Love Defined

“Love.” It’s a word we hear all the time. Almost all of us would say that we have a sense of what it means. But I suspect that most of us who follow Christ could grow quite a bit in understanding what love truly involves. The fact that the culture in which we live often (though not always) encourages views of love that are spectacularly wrong only helps to the make the case. 

With that in mind, consider the following rough and ready exercise:

God, the Bible tells us, is love (1 John 4:8). Without fully exhausting what that means (as if we could), I think it’s fair at least to say that God serves as the very standard of what love involves. How then can we know what it means to love? We look at what God does.  

Along these lines, we can and should look at the entire Bible to fill in that picture, but we could take worse shortcuts than looking specifically at the life and work of Jesus. After all, the Bible affirms that Jesus is God incarnate. In him God became a man without ceasing to be God. Love walked among us as one of us. So it stands to reason that Jesus provides us with an excellent picture of what love is really all about. Consider then, that love is entirely consistent with the following:

  • Acting in humility (Phil. 2:8)
  • Providing for physical needs (e.g., Mark 5:21-43, 6:30-43)
  • Exercising patience (see Jesus’ relationship with his disciples in all four gospels)
  • Showing care for those of a different ethnicity (Mat. 8:5-13, Mark 7:24-30) and for those who are socially ostracized for other reasons (Luke 5:12-16, 7:36-50, 19:1-9) 
  • Weeping in response to losing a loved one (John 11:32-35) and to unbelief (Luke 19:41-44)
  • Offering genuine encouragement (John 11:17-26, 16:20-22)
  • Praying for friends and loved ones (John 17)
  • Showing kindness to children (Mark 10:13-16)
  • Enduring false accusations and insults (Mat. 26:57-68, 27:27-31, 39-44)
  • Practicing forgiveness (Luke 23:34, John 21:15-19—see 3:36-38 and 18:12-27 previously)
  • Caring for family (John 19:25-27)
  • Caring for enemies (Luke 22:47-51)
  • Serving others, even in onerous jobs (John 13:1-5), culminating in laying down one’s life for them (Mark 10:45)

The above list is worth careful consideration to spur (1) our repentance for the many ways in which our lives differ from it and (2) our further prayers for the grace to lessen the gap.  Even so, I doubt that many of its items are that surprising for most of us. We have little problem in acknowledging that love is consistent with these things, even if we do a poor job of living them out.

Of course, it’s a very partial list. The picture of Jesus—love incarnate, remember—also includes other things, things that may not leap to our minds when we think of love:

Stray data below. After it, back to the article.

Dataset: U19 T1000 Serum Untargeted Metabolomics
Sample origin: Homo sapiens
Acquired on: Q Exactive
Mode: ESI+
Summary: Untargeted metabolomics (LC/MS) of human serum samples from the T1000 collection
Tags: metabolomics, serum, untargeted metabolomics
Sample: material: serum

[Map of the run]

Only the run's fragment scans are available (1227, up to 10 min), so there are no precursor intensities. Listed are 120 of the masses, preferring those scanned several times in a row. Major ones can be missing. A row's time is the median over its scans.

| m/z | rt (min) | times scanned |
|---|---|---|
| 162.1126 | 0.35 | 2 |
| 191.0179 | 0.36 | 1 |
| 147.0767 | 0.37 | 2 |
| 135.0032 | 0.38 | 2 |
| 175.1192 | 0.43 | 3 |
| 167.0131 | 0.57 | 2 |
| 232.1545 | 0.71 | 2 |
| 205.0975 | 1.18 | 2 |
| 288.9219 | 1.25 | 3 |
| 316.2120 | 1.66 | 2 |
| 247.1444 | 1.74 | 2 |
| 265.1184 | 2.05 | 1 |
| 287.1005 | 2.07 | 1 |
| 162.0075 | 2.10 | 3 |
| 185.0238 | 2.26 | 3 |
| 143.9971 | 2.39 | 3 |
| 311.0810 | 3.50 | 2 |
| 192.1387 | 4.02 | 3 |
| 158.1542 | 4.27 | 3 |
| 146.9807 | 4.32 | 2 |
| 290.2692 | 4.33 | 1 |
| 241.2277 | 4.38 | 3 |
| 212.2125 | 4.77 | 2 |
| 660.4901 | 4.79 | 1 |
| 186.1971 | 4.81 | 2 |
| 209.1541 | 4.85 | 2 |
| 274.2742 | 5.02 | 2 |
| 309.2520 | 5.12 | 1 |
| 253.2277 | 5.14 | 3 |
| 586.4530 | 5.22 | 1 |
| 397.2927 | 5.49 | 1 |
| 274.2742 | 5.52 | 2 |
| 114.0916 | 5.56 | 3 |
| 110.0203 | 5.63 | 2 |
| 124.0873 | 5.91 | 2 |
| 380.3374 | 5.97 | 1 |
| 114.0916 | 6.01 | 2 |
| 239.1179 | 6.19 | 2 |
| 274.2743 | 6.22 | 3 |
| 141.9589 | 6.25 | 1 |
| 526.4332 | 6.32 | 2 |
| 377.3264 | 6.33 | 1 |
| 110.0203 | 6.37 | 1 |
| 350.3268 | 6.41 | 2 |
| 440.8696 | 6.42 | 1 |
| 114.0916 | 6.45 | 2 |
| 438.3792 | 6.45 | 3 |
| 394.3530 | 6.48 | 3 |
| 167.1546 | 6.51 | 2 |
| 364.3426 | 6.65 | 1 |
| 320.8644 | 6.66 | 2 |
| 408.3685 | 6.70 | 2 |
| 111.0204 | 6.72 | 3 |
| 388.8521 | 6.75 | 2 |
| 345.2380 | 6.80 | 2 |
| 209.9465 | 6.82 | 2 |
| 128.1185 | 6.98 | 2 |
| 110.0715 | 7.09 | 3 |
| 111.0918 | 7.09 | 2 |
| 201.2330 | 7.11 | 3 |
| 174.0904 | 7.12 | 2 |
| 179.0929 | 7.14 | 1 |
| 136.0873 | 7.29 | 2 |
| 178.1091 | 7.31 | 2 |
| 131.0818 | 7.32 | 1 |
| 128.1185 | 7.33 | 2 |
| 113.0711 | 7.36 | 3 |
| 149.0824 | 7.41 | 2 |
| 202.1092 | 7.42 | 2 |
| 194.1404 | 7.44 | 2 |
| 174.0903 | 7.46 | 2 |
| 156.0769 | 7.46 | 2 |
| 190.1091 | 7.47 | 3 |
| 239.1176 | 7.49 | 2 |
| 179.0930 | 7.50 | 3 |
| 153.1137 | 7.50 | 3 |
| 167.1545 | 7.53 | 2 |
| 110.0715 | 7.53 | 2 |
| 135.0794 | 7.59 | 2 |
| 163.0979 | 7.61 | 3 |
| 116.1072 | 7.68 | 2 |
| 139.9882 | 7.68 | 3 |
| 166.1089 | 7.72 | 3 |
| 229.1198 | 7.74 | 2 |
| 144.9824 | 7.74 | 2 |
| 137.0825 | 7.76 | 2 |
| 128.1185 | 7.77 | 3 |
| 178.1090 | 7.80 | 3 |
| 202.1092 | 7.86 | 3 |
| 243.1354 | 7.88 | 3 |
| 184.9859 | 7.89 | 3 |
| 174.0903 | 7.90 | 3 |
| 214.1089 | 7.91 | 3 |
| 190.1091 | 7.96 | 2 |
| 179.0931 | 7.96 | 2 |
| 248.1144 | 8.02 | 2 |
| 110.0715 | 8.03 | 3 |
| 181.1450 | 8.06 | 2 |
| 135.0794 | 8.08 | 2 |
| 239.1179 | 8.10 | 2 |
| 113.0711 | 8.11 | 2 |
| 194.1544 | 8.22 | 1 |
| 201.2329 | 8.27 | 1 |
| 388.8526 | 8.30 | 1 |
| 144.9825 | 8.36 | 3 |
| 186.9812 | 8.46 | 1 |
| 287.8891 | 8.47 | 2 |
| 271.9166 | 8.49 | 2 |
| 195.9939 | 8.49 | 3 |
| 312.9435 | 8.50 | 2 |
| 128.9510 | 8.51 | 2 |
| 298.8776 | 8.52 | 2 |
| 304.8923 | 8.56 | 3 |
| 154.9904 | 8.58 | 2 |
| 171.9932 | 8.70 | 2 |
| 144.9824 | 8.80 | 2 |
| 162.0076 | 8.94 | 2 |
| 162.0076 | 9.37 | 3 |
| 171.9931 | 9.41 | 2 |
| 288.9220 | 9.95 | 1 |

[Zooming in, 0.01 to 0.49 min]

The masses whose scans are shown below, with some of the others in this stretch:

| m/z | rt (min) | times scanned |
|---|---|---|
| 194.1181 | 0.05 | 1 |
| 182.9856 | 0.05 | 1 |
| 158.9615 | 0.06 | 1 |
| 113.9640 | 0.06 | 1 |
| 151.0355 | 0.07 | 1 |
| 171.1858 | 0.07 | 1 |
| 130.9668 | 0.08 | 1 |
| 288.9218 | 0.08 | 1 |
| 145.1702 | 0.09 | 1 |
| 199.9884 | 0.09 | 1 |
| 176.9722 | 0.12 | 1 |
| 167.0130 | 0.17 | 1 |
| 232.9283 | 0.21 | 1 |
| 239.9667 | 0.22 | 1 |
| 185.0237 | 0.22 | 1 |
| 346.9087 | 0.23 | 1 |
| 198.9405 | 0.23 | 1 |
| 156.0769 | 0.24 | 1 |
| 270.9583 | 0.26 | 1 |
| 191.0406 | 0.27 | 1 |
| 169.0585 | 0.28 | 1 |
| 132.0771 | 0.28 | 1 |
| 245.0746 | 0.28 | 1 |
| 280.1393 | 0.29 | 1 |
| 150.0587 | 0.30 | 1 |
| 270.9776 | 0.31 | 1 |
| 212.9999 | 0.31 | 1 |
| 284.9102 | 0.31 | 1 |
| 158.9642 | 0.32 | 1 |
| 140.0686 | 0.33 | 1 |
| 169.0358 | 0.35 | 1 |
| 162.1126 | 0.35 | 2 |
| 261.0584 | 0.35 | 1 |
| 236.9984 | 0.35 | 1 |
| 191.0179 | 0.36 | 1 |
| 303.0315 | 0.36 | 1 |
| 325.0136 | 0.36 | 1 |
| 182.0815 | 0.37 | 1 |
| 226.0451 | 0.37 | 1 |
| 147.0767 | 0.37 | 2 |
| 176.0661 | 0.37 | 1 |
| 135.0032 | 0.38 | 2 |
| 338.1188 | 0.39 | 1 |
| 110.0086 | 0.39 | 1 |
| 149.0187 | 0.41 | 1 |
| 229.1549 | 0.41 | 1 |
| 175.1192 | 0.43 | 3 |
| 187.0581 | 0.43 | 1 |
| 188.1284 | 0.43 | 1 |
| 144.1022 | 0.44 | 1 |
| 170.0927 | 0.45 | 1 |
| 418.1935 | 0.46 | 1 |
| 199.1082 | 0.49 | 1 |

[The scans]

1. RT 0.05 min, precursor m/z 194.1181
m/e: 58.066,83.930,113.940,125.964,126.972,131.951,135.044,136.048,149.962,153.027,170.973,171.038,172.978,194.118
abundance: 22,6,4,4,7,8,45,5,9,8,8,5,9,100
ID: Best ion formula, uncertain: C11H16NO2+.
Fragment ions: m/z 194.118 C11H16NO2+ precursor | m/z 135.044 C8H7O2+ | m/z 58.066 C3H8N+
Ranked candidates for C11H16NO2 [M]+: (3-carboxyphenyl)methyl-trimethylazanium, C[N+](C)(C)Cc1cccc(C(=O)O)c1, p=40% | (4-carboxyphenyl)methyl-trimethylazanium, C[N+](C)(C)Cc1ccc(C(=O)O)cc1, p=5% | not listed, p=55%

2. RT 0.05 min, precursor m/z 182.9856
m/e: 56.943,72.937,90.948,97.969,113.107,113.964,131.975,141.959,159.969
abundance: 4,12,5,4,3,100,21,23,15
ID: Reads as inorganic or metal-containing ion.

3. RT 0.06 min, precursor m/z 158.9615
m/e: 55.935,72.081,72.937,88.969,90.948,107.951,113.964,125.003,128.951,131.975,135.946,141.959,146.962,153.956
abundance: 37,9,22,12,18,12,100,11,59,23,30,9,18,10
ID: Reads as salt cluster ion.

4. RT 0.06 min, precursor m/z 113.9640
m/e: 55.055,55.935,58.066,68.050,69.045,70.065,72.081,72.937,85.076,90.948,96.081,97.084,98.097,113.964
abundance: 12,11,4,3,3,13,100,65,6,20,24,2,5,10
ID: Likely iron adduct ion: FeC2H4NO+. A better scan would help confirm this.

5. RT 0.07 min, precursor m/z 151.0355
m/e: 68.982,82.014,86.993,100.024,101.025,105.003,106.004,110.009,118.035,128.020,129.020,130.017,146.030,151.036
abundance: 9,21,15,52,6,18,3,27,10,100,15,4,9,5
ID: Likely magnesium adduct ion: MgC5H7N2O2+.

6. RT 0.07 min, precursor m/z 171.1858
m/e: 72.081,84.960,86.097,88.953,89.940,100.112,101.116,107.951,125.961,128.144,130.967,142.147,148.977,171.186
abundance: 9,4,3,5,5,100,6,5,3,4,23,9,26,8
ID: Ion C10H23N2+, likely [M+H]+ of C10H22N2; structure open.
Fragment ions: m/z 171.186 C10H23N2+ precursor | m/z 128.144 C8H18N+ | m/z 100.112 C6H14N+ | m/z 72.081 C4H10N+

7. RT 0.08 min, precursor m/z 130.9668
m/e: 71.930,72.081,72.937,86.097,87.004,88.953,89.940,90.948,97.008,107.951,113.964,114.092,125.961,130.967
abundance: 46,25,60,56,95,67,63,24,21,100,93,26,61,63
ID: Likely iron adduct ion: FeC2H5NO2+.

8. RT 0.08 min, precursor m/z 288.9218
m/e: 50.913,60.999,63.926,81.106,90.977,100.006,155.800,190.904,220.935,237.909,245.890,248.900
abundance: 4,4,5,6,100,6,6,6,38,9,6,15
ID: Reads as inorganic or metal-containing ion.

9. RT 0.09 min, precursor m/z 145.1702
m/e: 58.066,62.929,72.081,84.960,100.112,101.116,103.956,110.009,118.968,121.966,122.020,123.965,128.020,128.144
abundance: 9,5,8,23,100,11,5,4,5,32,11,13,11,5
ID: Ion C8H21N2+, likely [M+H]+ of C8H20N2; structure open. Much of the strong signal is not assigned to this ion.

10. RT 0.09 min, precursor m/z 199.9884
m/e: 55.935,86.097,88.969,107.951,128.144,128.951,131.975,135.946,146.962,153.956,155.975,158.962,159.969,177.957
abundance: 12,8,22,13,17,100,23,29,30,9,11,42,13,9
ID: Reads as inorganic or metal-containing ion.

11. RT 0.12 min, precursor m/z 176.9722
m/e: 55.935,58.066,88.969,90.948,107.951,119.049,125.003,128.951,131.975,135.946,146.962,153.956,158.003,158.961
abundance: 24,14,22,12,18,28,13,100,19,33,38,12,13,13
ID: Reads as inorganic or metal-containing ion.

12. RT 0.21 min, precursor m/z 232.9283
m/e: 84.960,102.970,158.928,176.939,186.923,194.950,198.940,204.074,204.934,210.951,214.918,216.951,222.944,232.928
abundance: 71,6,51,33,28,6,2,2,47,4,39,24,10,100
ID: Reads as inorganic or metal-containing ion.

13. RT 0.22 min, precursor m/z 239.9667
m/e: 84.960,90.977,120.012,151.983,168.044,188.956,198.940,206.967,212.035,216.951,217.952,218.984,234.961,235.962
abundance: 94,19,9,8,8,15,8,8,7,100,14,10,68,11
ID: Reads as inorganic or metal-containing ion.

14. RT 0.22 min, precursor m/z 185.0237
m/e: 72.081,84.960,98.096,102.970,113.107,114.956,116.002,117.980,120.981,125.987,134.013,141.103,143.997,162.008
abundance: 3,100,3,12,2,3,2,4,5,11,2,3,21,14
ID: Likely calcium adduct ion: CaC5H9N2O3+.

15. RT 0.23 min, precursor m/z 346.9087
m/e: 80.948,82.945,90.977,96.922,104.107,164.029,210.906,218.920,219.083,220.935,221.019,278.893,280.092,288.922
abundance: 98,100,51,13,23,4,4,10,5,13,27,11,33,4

• Asserting that loving him involves keeping his commandments (John 14:15)
  • Teaching hard and unpopular truths (Mark 12:1-12, John 6:22-66)
  • Distancing himself from his family (Mat. 12:46-50)
  • Rebuking friends (Mark 4:40, 8:31-33)
  • Warning and rebuking those in opposition to God (Luke 11:37-52)
  • Identifying people as children of the devil (John 8:42-47)
  • Refusing to answer questions (Mark 11:27-33) or do miracles (Mat. 12:38-40)
  • Physically driving people out of the temple (Mat. 21:12-13)
  • Demanding allegiance to the point of death (Mat. 16:24)
  • Claiming to be the source of truth and the exclusive way to know God (John 14:6)

We could certainly add to this second list, including the fact that Jesus will one day judge all people (Acts 17:31) and punish his enemies (Rev. 19:11-21).

A few short thoughts in response to this:

  1. While it’s true that human beings are not called to imitate Jesus in every respect (we’re not to accept worship, for example), a careful understanding of the biblical materials simply won’t allow us to maintain the second list is irrelevant for our own lives. 
  2. Consequently, the picture of love we find in the Bible is considerably more involved—and certainly more challenging—than many of the conceptions of love in our culture. For example, it certainly contrasts with the idea that love involves treating all views and actions as equally legitimate or is predominately an intense feeling
  3. While there is a proper tension of sorts between these two lists, the Bible presents them as ultimately compatible. Understanding and living in light of this reality more and more will be the fruit of God’s grace, worked out through his word, over a lifetime.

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